In Meso Scale Diagnostics, LLC v. Roche Diagnostics GMBH (go here for a PDF copy), the Delaware Court of Chancery held that it’s not clear whether for purposes of a no-assignment provision a reverse triangular merger constitutes an assignment “by operation of law.” (A reverse triangular merger is when Sub merges into Target.)
I’m not going to go into any detail regarding the case, as that information is readily available elsewhere. (Plucking a couple of examples at random, go here for Milbank’s analysis and go here for Shearman & Sterling’s analysis.)
Instead, let’s consider the phrase by operation of law. Here’s what Tina Stark’s book Negotiating and Drafting Contract Boilerplate
Transfers by operation of law are generally considered involuntary transfers. They include court-ordered property transfers, bankruptcy-related transfers, and transfers to or from an executor or an administrator. Whether mergers and consolidations are transfers by operation of law is an open question. The cases reach inconsistent results.
That suggests that if you use the phrase by operation of law, you run the risk of getting into a fight over exactly what it means. And the Meso Scale Diagnostics case provides a great example of exactly that.
So what should you do instead? Koncision’s confidentiality-agreement template uses a bare-bones no-assignment provision that doesn’t get into by-operation-of-law territory, so here’s a more detailed version that I’ve just come up with:
Without the prior written consent of the other party, neither party may voluntarily or by court order (1) assign any of its rights under this agreement, whether by contract or by merger (whether that party is the surviving or disappearing entity), consolidation, dissolution, or otherwise, or (2) delegate any of its obligations under this agreement or its performance in satisfaction of any conditions to any obligations of the other party under this agreement. Any assignment or delegation in breach of this section X will be void.
- I’m aware it doesn’t read very easily.
- If you provide for the possibility of consent, it would be safest to assume that consent can’t be unreasonably withheld. If you have a problem with that, omit any mention of consent.
- I think it’s helpful to distinguish the issue of volition (voluntary or or by court order) from the mechanism of assignment (by contract or something else).
- I suggest that “by court order” is what’s left if you eliminate mergers, consolidations, and dissolution from by operation of law.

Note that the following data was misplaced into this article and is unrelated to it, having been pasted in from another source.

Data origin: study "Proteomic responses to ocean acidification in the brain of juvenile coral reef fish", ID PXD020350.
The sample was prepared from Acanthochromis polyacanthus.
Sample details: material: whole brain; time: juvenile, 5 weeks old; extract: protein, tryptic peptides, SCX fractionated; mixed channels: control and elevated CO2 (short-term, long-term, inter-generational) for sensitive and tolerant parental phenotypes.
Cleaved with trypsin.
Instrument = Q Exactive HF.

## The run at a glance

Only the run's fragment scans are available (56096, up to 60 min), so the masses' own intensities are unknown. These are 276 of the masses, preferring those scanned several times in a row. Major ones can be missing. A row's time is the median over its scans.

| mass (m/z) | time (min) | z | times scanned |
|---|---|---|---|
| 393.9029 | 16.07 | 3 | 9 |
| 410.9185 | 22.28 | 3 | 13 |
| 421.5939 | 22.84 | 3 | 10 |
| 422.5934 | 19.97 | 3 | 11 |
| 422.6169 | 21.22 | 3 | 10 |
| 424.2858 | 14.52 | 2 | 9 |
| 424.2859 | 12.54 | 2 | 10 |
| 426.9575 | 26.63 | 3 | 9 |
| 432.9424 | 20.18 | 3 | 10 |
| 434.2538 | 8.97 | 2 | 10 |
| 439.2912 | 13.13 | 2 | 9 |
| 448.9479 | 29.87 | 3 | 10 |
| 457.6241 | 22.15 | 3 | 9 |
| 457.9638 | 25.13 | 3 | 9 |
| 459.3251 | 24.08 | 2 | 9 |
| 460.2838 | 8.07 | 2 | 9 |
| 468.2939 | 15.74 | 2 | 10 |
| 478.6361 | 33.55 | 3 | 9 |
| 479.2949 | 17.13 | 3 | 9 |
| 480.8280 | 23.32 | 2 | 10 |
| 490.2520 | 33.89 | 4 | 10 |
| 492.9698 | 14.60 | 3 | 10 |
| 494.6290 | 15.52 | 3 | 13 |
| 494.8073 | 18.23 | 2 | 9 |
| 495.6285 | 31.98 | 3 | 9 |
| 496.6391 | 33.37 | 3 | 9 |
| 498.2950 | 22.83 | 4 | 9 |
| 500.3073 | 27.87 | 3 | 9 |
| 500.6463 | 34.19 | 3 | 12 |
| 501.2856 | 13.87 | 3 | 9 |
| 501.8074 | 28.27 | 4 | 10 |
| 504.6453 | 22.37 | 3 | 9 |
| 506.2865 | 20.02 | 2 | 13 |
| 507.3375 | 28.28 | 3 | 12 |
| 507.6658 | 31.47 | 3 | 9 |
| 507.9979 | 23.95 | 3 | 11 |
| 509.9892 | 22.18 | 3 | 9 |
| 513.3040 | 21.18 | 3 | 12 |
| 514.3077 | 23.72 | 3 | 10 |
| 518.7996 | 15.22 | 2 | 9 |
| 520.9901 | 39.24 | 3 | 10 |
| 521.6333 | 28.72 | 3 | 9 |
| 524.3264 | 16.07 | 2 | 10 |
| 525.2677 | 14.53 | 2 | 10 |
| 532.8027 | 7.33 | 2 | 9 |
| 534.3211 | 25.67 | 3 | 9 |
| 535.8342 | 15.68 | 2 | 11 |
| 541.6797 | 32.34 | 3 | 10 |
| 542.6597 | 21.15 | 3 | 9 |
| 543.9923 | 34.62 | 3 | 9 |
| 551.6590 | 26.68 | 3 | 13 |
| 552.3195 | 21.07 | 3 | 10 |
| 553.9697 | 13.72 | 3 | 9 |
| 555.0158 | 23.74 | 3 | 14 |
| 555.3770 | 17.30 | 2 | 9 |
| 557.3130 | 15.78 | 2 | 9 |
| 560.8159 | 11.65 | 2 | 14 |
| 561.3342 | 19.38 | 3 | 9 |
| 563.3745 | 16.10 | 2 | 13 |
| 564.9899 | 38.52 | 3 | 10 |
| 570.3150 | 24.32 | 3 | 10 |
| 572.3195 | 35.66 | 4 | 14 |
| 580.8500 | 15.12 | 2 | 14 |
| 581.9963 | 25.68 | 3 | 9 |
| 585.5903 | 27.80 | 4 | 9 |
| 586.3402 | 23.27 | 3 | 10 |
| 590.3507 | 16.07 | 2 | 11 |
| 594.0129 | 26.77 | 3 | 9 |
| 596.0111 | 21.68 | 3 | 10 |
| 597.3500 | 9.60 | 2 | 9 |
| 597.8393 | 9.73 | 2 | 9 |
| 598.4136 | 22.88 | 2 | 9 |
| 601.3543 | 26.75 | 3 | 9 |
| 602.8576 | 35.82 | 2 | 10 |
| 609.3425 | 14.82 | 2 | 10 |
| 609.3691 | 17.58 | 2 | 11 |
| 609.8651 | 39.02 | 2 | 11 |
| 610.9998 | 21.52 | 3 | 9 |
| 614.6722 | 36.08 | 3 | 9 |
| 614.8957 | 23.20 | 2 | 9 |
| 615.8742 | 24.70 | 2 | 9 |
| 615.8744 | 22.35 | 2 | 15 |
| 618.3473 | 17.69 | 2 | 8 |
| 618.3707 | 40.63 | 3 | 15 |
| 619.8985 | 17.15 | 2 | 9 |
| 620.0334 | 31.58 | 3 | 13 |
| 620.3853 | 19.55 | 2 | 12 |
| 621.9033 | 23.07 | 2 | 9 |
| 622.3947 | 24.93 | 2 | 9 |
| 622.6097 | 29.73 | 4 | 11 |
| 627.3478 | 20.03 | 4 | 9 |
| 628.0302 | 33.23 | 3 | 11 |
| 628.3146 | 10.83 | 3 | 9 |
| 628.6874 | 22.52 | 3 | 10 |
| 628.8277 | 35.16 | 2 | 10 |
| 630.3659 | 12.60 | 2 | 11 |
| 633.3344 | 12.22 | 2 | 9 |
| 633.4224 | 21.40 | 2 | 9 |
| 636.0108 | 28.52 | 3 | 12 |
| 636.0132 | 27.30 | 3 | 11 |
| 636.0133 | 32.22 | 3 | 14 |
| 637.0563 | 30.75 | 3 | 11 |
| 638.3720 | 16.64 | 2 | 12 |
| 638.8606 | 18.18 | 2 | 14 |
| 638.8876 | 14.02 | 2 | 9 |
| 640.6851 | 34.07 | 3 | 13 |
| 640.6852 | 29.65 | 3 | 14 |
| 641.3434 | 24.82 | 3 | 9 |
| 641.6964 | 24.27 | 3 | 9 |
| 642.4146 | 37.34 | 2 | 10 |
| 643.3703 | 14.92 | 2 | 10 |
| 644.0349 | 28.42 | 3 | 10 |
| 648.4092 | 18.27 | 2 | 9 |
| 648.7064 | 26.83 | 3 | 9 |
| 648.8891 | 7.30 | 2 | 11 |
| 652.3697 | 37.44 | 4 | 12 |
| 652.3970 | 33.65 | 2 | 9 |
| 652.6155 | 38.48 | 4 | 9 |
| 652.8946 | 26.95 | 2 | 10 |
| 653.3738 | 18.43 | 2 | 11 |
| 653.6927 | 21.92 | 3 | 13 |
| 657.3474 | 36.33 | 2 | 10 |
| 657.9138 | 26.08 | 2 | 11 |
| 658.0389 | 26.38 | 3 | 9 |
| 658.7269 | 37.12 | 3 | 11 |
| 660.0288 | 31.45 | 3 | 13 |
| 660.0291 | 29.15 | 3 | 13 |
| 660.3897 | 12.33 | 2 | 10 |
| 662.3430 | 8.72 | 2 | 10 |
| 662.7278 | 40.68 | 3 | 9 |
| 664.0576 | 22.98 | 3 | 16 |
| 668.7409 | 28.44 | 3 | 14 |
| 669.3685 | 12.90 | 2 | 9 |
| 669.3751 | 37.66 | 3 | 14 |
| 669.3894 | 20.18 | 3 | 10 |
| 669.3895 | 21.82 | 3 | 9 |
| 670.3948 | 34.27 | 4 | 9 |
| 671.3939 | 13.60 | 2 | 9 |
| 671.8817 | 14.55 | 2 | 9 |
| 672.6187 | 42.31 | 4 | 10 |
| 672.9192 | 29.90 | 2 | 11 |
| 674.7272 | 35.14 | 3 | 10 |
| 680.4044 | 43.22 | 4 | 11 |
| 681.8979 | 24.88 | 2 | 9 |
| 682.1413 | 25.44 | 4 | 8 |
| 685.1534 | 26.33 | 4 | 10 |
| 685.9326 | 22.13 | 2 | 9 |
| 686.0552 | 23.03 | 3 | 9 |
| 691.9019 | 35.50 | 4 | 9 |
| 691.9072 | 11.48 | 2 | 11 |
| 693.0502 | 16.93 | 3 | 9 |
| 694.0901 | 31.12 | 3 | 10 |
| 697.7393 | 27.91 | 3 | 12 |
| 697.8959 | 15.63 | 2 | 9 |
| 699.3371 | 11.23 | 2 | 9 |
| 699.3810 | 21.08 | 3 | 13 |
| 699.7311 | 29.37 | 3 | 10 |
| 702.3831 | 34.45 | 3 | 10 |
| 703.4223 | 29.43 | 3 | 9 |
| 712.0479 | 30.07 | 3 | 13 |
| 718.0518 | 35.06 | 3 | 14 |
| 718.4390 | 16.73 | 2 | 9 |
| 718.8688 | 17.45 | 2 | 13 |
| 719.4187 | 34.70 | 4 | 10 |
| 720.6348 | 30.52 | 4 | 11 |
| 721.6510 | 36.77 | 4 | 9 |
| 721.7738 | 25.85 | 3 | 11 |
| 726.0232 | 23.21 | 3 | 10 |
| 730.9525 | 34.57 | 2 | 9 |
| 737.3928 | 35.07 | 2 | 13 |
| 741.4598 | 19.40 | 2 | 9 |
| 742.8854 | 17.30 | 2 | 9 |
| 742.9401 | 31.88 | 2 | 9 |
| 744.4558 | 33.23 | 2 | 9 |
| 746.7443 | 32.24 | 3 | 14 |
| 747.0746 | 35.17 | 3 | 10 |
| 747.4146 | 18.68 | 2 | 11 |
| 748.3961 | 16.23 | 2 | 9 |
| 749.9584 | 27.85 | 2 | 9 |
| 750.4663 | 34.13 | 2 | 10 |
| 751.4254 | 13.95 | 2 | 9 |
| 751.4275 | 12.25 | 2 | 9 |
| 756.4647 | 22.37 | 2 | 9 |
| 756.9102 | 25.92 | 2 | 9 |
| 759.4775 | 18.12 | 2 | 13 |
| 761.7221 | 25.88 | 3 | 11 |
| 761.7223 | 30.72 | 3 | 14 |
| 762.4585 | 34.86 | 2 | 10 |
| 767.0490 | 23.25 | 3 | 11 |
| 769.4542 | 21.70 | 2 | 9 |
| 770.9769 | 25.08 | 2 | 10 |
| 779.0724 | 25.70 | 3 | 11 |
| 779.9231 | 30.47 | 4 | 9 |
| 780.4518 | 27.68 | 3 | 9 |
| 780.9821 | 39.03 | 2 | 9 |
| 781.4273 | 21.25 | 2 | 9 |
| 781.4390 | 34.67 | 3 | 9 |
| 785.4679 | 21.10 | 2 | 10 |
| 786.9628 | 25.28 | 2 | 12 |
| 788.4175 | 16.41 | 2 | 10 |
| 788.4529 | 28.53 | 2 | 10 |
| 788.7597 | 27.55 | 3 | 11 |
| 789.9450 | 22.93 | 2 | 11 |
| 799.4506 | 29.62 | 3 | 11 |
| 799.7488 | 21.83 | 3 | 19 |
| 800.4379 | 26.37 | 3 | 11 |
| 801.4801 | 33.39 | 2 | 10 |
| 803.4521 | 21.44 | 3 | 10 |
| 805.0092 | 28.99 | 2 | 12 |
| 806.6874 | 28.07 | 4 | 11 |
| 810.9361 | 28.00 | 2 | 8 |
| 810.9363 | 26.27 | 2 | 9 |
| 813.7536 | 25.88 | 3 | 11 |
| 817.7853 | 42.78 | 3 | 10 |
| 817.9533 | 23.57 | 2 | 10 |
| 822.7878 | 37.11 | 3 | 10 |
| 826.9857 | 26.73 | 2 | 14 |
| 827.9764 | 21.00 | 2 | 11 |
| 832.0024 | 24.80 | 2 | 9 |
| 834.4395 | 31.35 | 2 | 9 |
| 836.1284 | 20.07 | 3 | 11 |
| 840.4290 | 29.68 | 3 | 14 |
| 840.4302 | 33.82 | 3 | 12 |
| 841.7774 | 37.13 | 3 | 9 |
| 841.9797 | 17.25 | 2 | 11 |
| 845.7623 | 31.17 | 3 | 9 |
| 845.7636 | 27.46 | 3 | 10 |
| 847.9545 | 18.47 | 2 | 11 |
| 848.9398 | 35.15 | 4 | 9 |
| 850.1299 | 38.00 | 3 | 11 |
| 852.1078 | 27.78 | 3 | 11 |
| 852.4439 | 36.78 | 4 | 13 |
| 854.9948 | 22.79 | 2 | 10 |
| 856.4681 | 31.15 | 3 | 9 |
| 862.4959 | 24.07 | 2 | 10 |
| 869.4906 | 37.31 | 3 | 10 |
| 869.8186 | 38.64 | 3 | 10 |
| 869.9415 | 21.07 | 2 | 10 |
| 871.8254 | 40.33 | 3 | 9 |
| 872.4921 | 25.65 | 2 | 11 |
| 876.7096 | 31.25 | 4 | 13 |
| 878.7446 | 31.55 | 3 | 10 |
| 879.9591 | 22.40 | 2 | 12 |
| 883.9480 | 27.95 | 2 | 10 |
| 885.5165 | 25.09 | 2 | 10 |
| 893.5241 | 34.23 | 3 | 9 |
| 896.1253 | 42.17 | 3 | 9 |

- The reference to “the surviving or disappearing entity” covers both direct mergers, triangular mergers, and reverse triangular mergers.
- Don’t simply prohibit assigning the entire contract—a court might construe that as prohibiting just delegation of duties.
- The reference to “performance in satisfaction of any conditions” acknowledges that if you promise to pay me $50 if I mow your lawn, I might want to delegate the task of mowing your lawn to someone else. If I do so, I’m not delegating an obligation, I’m delegating performance aimed at satisfying a condition. I got this idea from Negotiating and Drafting Contract Boilerplate, but I’ve chosen to articulate it differently.
- Saying that any assignment or delegation in breach will be void might be enough by itself. But including a prohibition too would provide a remedy if the other party nevertheless tries to assign or delegate, thereby causing you to incur legal fees.
- Saying that a court-ordered assignment will be void won’t work if the law overrides any restriction on assignment. See this August 2006 post on AdamsDrafting on how that plays out in bankruptcy.
- If you’re worried about a change of control, you might want to handle that by means of an event-of-default provision rather than a no-assignment provision: it’s a bit of a stretch to consider a change in Acme’s ownership as constituting assignment by Acme of its rights under a contract.
But once you have your broad no-assignment wording, you have to determine whether for a given transaction you need the full monty, something less, nothing at all, or a provision authorizing assignment. I won’t get into that here.
I welcome comments. In addition to more general issues, would this language work in civil-law jurisdictions and other common-law jurisdictions? In that regard, I have in front of me Mark Anderson’s A-Z Guide to Boilerplate and Commercial Clauses, written for an English readership; I hope Mark forgives me for not considering just yet how my proposed language squares with the recommendations contained in his chapter on “assignment and novation.” Incidentally, Mark recently posted this item on IP Draughts about the importance of addressing assignment in IP contracts.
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With the increasing trend of globalization in the business world, Israeli companies and investors are commonly entering into agreements with U.S.-based entities. One of the most frequently found clauses in U.S. commercial agreements is an anti-assignment provision that prevents either or both of the parties from assigning the agreement to a third party prior to receiving the consent of the non-assigning party. Many transactions will also require the due diligence review of a large number of U.S. commercial agreements that the target has entered into. The following post will provide an overview and general guidance on the proper analysis of anti-assignment clauses.
Silent Provision and Change of Control Provision